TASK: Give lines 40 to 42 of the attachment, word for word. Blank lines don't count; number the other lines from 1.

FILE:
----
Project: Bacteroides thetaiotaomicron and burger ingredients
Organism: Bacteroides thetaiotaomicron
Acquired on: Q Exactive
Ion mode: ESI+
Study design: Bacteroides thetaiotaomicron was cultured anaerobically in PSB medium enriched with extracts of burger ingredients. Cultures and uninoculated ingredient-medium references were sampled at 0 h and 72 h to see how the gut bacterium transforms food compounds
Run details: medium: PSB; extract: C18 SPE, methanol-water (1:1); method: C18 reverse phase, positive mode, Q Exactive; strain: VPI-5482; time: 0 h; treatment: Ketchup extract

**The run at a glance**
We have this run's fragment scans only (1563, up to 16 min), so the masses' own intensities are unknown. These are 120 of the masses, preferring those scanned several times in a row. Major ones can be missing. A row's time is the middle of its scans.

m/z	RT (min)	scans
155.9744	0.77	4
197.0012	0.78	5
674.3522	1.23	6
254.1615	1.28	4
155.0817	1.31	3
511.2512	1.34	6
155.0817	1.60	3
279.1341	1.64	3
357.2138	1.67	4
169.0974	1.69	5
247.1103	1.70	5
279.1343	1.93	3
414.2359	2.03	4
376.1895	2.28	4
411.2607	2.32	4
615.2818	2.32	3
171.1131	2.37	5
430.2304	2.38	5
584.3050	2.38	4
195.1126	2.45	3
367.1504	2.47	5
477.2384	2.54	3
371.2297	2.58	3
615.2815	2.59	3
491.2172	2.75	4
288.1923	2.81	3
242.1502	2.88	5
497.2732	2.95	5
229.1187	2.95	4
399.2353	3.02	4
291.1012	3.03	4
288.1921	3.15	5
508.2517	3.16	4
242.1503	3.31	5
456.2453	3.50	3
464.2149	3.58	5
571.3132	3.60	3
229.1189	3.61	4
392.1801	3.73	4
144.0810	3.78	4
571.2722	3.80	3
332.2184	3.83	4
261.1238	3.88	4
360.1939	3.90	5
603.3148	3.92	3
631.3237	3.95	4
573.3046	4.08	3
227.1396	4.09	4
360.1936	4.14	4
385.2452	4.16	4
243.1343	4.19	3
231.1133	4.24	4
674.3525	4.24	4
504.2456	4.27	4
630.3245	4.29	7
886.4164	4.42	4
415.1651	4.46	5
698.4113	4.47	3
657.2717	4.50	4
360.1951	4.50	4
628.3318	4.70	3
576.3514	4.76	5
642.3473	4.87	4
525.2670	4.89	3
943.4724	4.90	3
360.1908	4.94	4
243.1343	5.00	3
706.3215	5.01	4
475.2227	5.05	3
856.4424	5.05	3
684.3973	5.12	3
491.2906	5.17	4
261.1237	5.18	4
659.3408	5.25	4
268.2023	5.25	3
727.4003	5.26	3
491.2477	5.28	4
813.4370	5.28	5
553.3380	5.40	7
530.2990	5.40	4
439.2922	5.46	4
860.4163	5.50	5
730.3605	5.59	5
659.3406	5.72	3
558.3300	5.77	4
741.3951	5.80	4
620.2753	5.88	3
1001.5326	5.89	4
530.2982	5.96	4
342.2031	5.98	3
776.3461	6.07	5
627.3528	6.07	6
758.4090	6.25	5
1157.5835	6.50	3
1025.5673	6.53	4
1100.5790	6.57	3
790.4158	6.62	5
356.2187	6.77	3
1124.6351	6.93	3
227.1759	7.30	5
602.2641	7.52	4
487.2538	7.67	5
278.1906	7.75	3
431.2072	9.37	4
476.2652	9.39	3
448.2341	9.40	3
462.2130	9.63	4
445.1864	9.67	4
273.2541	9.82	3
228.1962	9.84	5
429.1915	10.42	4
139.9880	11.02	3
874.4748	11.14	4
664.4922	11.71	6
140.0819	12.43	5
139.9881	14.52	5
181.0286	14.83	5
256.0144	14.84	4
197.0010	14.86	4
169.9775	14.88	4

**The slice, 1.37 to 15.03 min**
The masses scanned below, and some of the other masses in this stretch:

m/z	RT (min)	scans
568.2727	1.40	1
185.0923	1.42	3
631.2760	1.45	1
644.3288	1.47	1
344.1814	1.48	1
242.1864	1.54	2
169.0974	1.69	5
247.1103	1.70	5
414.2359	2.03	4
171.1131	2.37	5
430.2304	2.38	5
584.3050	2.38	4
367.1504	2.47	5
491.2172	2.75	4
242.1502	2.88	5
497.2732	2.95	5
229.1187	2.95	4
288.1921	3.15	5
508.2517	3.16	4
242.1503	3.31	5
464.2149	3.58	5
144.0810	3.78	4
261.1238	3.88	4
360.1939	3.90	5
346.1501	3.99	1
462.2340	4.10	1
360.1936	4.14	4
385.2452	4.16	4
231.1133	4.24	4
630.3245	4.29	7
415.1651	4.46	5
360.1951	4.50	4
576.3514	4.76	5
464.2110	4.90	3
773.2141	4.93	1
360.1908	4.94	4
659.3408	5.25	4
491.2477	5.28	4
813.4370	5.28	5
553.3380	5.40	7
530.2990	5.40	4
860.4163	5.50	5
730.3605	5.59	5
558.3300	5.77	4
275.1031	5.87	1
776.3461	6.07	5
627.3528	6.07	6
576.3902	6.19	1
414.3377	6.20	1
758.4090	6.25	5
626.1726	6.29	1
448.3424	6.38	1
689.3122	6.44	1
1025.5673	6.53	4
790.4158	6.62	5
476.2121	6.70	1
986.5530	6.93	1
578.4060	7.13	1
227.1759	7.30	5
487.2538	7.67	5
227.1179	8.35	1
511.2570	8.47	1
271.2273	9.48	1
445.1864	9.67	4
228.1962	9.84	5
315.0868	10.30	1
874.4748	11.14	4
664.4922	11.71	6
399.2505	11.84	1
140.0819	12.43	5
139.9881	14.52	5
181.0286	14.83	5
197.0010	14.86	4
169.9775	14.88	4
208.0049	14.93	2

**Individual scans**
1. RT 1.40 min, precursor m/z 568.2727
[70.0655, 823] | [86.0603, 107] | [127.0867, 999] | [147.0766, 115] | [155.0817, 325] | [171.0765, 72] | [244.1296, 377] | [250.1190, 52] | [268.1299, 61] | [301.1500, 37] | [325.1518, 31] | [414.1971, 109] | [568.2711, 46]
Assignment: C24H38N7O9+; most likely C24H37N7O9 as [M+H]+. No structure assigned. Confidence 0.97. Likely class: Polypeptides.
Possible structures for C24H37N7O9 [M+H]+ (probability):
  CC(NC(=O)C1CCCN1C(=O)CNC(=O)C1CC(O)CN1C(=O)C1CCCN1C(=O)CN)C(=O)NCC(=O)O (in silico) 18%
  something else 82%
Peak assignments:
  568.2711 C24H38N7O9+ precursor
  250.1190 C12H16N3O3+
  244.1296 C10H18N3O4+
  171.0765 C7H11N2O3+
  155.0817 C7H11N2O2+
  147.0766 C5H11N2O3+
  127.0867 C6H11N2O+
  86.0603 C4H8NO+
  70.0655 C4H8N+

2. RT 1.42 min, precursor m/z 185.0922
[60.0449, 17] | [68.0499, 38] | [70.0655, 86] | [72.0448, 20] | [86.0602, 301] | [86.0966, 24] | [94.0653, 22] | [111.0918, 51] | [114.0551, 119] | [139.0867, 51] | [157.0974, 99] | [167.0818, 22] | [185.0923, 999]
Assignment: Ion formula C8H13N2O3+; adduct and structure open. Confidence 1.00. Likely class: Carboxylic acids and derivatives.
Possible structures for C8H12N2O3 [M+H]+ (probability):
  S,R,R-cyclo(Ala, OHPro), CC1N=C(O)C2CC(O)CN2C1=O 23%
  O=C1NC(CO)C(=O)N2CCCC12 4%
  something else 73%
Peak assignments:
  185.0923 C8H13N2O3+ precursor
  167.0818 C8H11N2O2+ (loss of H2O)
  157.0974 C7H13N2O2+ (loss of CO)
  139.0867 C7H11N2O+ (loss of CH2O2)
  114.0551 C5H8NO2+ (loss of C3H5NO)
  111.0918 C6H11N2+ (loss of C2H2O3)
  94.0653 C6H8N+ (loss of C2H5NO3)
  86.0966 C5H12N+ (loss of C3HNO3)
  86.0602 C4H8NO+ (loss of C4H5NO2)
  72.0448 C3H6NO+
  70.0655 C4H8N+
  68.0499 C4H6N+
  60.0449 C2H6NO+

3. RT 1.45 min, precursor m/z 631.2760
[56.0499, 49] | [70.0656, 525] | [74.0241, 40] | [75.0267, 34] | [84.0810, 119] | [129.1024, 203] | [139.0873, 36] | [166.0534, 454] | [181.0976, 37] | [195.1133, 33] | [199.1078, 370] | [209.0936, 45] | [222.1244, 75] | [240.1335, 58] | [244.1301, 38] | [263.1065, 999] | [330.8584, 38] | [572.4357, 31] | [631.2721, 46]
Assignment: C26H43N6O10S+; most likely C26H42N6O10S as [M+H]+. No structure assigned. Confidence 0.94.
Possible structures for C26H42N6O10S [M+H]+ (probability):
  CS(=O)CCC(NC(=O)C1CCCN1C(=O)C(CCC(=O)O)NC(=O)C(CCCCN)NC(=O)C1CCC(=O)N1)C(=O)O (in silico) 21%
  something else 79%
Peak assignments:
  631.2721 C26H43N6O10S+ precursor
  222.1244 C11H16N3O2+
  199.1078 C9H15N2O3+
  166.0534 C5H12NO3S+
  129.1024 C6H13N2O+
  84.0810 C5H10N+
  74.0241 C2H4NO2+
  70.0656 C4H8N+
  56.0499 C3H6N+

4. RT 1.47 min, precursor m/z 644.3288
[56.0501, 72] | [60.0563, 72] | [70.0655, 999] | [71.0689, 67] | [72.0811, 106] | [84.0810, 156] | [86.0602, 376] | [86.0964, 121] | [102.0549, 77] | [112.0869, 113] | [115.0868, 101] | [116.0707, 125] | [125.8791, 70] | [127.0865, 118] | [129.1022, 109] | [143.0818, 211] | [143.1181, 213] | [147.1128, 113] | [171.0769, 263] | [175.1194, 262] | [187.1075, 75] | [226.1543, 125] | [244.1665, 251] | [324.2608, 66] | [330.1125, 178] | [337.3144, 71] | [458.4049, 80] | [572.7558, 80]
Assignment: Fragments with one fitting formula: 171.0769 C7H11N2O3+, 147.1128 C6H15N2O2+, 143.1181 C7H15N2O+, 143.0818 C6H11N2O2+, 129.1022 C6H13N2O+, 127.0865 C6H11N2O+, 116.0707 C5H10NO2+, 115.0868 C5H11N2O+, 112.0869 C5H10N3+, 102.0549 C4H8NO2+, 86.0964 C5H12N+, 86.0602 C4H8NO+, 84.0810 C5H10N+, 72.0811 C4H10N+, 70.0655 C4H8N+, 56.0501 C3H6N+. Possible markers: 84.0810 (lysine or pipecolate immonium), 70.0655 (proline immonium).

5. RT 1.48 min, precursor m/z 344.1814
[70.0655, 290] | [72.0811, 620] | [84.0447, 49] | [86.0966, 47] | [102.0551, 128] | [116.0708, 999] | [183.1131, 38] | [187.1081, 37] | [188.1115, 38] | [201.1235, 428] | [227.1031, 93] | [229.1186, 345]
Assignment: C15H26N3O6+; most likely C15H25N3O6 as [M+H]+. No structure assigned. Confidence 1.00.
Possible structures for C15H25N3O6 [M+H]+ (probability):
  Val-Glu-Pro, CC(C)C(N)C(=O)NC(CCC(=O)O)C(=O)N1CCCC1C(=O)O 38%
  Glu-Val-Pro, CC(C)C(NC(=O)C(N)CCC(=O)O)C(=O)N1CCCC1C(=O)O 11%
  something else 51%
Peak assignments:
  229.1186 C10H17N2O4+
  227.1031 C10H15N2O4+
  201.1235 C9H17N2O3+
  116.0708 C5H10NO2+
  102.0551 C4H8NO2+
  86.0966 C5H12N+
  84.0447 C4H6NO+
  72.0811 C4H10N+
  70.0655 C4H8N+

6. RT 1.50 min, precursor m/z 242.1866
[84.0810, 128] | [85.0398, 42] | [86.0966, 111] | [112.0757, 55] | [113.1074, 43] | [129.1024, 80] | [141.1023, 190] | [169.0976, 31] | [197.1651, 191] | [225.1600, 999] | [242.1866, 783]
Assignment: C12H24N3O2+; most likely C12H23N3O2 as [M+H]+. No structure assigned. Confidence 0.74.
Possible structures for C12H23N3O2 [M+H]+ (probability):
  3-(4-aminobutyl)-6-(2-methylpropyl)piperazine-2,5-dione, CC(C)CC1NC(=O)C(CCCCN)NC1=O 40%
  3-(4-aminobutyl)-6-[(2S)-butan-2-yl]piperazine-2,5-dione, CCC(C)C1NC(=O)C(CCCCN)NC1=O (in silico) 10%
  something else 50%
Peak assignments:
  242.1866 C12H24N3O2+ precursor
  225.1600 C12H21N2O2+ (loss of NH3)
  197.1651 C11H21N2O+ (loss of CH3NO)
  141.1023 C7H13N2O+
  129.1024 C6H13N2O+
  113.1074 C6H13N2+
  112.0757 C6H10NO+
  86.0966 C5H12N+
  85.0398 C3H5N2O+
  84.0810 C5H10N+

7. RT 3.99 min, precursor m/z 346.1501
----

291.1012	3.03	4
288.1921	3.15	5
508.2517	3.16	4